To create the previous post, I obviously needed to incorporate some Fireworks HTML into WordPress 2.0‘s post editor in order to show the example. Having long since given up on the WYSIWYG editor that shipped with this new release, I started by trying various methods to get the image into the post by cutting and pasting various bits of HTML and JavaScript from the fireworks .html source file. The most important thing to remember is that you need to include Macromedia’s JS functions in the header of your theme, as high up in the code as possible, but at least before the CSS. What you’ll need looks like this:

<script language="JavaScript">

function MM_findObj(n, d) { //v4.01
var p,i,x; if(!d) d=document; if((p=n.indexOf("?"))>0&&parent.frames.length) {
d=parent.frames[n.substring(p+1)].document; n=n.substring(0,p);}
if(!(x=d[n])&&d.all) x=d.all[n]; for (i=0;!x&&i

So, with functions firmly in place, I began cutting and pasting some more. The main issues with this approach which quickly made themselves apparent were:

  1. By default, the ‘post’ lives on the blog‘s root level directory, but the billions and billions of tiny .jpgs which make up the actual Fireworks-produced rollover image live in whatever directory you put them. Updating the links does nothing, since the rollover behavior is governed by JavaScript, and a simple find/replace can’t help you there.
  2. Even when you decide you’re willing to dump billions and billions of tiny images into your root blog directory, the image shows up waaaaay down the post, for no apparent reason.

In light of these problems, I finally threw up my hands and decided I’d insert the image into a simple Dreamweaver html page, put it to the server, load the page in a browser, select all, and paste the whole mess into the WordPress editor, only this time with the WYSIWYG turned on. Lo and behold, it works perfectly, rollovers and all (assuming the page with the image you create is in the same directory as the Fireworks HTML and images, and that you’ve added Macromedia’s JavaScript to your header). The fact that the html looks exactly the same as it does when you painstakingly insert it into the html post editor by cut and paste notwithstanding, none of the spacing issues remain. Simple and easy, and finally, a justification (at least for me) for the WYSIWYG (which is back off for this post).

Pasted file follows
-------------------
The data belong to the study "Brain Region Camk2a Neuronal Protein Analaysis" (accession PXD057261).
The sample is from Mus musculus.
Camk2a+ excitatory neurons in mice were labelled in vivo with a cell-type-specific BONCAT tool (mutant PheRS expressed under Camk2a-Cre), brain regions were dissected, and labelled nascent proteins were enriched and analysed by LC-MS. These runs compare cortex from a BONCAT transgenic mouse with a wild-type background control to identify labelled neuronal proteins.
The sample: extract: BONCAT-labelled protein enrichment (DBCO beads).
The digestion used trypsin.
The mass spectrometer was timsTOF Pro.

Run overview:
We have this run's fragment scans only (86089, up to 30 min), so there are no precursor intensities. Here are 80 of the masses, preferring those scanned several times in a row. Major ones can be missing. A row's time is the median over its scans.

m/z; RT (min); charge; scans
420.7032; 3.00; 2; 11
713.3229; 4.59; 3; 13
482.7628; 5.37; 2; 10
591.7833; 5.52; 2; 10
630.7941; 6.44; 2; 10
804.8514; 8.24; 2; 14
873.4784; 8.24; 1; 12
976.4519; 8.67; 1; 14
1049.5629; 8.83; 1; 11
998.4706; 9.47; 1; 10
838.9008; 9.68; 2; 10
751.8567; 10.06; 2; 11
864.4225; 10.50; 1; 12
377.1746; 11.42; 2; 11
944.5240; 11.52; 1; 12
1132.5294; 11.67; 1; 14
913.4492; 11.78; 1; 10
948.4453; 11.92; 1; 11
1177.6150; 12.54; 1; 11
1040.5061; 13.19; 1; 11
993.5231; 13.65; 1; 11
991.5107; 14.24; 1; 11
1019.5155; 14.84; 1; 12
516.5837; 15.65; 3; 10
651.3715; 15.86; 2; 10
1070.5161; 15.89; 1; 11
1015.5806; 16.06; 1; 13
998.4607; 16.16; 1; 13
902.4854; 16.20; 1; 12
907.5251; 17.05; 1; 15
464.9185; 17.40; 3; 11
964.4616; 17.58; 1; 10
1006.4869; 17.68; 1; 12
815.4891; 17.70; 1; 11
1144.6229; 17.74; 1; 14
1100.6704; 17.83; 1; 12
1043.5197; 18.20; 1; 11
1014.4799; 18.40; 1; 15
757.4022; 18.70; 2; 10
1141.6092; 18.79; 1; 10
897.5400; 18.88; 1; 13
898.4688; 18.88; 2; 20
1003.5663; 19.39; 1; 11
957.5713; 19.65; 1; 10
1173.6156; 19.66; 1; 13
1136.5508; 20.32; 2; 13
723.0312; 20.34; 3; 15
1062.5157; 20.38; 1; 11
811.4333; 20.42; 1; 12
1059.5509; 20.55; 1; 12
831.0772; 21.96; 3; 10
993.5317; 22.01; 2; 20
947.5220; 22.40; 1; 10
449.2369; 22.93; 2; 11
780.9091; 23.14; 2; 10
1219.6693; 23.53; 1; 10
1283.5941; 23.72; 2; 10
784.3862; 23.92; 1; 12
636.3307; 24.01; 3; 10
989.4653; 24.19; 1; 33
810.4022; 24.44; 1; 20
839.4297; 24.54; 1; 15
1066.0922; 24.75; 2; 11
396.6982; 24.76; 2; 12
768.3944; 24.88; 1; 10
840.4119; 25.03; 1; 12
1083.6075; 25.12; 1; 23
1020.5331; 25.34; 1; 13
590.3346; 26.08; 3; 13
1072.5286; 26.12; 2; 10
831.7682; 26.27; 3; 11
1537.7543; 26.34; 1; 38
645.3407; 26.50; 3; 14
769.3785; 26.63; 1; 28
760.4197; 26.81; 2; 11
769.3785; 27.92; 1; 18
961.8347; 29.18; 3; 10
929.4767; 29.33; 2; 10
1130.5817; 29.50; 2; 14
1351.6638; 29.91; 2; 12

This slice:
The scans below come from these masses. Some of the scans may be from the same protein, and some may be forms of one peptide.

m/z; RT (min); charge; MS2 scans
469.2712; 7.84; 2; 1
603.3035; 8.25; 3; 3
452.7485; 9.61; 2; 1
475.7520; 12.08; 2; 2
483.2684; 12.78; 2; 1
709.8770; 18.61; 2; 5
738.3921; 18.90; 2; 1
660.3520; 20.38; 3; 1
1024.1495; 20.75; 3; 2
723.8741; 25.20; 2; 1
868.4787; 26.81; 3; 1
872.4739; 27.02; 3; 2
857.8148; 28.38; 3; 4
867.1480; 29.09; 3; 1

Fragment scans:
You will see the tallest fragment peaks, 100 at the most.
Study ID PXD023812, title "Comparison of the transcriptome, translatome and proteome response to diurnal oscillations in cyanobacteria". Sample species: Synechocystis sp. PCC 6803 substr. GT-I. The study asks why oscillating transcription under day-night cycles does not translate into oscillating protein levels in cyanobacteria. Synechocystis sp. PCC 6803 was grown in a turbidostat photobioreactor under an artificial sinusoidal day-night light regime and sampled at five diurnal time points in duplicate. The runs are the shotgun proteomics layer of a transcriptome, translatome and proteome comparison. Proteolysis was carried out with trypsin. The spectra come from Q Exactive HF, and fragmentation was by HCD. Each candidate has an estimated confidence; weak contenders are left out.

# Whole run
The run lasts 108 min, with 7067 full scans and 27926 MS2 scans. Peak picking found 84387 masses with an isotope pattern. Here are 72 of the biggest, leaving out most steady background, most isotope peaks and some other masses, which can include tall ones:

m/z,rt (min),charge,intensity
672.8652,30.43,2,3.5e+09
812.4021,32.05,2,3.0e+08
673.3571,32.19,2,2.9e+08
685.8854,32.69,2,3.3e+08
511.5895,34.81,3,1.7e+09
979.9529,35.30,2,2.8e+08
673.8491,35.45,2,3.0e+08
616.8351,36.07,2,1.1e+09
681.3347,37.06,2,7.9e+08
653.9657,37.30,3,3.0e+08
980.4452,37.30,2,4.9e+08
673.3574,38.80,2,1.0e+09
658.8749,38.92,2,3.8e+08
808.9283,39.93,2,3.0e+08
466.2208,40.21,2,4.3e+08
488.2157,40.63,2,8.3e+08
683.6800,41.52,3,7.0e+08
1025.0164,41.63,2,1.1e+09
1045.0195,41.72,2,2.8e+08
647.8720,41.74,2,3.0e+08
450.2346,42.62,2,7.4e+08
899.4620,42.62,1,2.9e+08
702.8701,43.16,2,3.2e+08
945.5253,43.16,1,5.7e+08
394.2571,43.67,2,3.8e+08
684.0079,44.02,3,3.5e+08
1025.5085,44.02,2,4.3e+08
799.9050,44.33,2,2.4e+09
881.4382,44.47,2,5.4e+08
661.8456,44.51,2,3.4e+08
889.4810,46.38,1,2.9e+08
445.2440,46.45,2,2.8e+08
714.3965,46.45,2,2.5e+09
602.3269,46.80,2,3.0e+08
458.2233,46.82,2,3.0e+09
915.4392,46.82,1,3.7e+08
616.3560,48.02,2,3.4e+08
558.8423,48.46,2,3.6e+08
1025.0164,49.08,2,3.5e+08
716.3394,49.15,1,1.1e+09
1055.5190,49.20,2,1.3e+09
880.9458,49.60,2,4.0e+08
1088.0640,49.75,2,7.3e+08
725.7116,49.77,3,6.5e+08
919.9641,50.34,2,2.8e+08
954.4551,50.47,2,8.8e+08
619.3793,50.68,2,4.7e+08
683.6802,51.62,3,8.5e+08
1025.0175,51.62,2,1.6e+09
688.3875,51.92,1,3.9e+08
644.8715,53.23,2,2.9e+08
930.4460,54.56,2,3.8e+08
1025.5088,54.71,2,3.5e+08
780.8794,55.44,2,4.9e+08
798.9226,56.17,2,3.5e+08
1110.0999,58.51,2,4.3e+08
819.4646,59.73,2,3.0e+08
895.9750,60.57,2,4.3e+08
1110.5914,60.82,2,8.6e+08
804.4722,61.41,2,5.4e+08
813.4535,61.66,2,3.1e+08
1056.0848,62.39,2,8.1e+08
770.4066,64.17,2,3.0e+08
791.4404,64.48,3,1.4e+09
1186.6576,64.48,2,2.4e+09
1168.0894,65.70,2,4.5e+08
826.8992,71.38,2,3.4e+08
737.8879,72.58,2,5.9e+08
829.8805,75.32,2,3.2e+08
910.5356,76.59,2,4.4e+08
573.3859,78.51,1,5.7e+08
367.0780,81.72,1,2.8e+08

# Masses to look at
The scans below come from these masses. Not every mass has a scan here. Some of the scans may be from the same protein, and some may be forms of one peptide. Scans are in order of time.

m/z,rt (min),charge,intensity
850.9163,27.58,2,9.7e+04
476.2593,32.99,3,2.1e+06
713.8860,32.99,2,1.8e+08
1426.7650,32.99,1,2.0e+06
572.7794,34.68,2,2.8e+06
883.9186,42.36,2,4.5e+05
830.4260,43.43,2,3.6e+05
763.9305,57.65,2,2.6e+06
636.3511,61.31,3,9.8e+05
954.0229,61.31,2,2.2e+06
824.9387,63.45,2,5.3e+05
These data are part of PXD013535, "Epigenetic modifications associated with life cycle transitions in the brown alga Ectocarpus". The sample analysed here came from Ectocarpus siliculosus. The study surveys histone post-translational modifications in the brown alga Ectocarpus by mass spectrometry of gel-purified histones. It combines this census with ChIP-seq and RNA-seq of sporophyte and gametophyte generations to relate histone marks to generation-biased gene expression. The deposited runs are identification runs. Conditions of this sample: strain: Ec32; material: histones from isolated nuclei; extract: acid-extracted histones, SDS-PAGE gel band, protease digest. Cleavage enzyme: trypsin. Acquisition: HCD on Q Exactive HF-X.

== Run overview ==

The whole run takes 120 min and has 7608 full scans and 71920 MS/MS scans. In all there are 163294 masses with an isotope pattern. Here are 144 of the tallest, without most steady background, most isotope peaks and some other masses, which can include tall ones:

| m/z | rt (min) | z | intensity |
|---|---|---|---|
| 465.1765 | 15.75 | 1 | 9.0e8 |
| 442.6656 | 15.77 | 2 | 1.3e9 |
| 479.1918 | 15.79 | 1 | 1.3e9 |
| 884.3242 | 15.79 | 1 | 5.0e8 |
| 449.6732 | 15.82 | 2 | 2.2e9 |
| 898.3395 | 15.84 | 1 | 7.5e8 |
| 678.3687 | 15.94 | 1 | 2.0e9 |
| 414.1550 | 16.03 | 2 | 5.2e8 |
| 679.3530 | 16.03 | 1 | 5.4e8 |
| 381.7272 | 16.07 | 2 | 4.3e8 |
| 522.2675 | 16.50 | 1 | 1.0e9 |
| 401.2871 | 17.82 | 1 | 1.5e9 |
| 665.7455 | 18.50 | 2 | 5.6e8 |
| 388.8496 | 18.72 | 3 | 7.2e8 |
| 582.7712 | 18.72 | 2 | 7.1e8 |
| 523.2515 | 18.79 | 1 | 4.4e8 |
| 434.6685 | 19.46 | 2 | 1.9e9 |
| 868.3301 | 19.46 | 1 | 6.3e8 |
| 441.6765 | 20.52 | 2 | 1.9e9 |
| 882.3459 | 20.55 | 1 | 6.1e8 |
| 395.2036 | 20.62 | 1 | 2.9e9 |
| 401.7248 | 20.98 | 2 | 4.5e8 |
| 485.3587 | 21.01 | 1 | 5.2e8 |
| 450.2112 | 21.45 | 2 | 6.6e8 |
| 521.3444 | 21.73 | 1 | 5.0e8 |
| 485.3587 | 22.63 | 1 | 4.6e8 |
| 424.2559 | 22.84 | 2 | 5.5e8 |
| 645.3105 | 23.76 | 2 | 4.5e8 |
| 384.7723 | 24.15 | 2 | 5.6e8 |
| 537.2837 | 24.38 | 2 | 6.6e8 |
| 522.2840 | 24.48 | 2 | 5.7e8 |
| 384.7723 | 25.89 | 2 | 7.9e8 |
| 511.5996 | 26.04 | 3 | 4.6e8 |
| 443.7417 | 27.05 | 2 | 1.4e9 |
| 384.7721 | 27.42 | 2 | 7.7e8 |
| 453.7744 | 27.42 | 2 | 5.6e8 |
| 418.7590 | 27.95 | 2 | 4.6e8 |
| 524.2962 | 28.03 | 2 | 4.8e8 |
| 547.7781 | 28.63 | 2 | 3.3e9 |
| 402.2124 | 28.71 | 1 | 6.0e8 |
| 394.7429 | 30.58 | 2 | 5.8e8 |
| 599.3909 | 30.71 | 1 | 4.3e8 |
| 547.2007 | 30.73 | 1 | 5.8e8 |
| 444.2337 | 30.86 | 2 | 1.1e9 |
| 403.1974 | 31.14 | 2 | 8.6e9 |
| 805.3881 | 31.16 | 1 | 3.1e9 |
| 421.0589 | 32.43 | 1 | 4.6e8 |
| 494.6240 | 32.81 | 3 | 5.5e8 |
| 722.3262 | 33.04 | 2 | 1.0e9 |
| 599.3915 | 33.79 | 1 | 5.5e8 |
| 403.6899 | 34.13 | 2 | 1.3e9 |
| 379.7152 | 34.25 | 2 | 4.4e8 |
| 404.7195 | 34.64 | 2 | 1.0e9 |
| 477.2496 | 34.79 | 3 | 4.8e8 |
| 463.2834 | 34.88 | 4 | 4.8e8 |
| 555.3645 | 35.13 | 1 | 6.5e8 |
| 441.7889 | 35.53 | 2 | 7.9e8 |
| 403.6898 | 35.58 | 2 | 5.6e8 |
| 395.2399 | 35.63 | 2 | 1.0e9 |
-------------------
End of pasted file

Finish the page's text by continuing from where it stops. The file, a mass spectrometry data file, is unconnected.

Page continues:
Hide your JavaScript with PHP sessions

Hiding JavaScript so that visitors can’t see it might not seem like a necessary precaution to take in most web programming situations. After all, a server-side language like PHP automatically prevents users from seeing your source code, and increasing functionality is quickly rendering the client-side advantages of JavaScript less significant by the day. However, there are many practical reasons to take the PHP-hidden-JavaScript approach, especially if you have long and complicated scripts that already exist and are in use, which would take a significant time commitment to revamp in PHP.
The key to this approach is to encapsulate your JavaScript in a separate PHP file, and to use a PHP session to restrict access to those scripts except when you want it to be explicitly permitted (i.e. when you want to run them from a specific page). To accomplish this, we first create a PHP session on the page from which we want to run the JavaScript.

< ?php session_cache_limiter('none'); session_start(); if(!$_SESSION['allow_script']) { $_SESSION['allow_script'] = true; } ?>

Placing this PHP at the top of your page opens a session and registers the variable ‘allow_script’ to that session, with a value of ‘true.’
The next step is to move whatever JavaScript you want to execute over to another file called ‘script.php’ This file should contain your JavaScript wrapped in a PHP tag, along these lines:

< ?php if(!$_GET['allow_script']) { session_start(); //restart the session from the previous page } if($_SESSION['allow_script']) //execute the javascript only if the variable is passed { header("Content-type: text/javascript"); ?>
alert("Hello World! JavaScript executed.");

< ?php } ?>

This portion of the PHP guarantees that the JavaScript generated by it does not appear to the end user, even if they navigate directly to script.php. The $_GET['allow_script'] check insures that the user is not trying to do an end-around by passing the allow_script variable with a value of ‘true’ directly to the script.php page, which would obviously allow them to view the JavaScript source.
Finally, you need to unregister the variable and close the session:

< ?php $allow_script = false; session_unregister('allow_script'); //delete the variable from the session session_unset(); //make the session inactive session_destroy(); //and toast it for IE } ?>

NB: session_destroy() is not necessary for Firefox or Internet Explorer 6 or better, but leaving it out means that IE 5 users will be unable to reuse the script.php page without closing and re-opening the browser.
The end result of this simple process is a nicely hidden, encapsulated JavaScript that can be called with the simple line:

<script language="JavaScript" src="script.php">

Now your existing JavaScript (with all its client-side capability) can be easily referenced within your code, without leaving it vulnerable to the malicious efforts of prying eyes.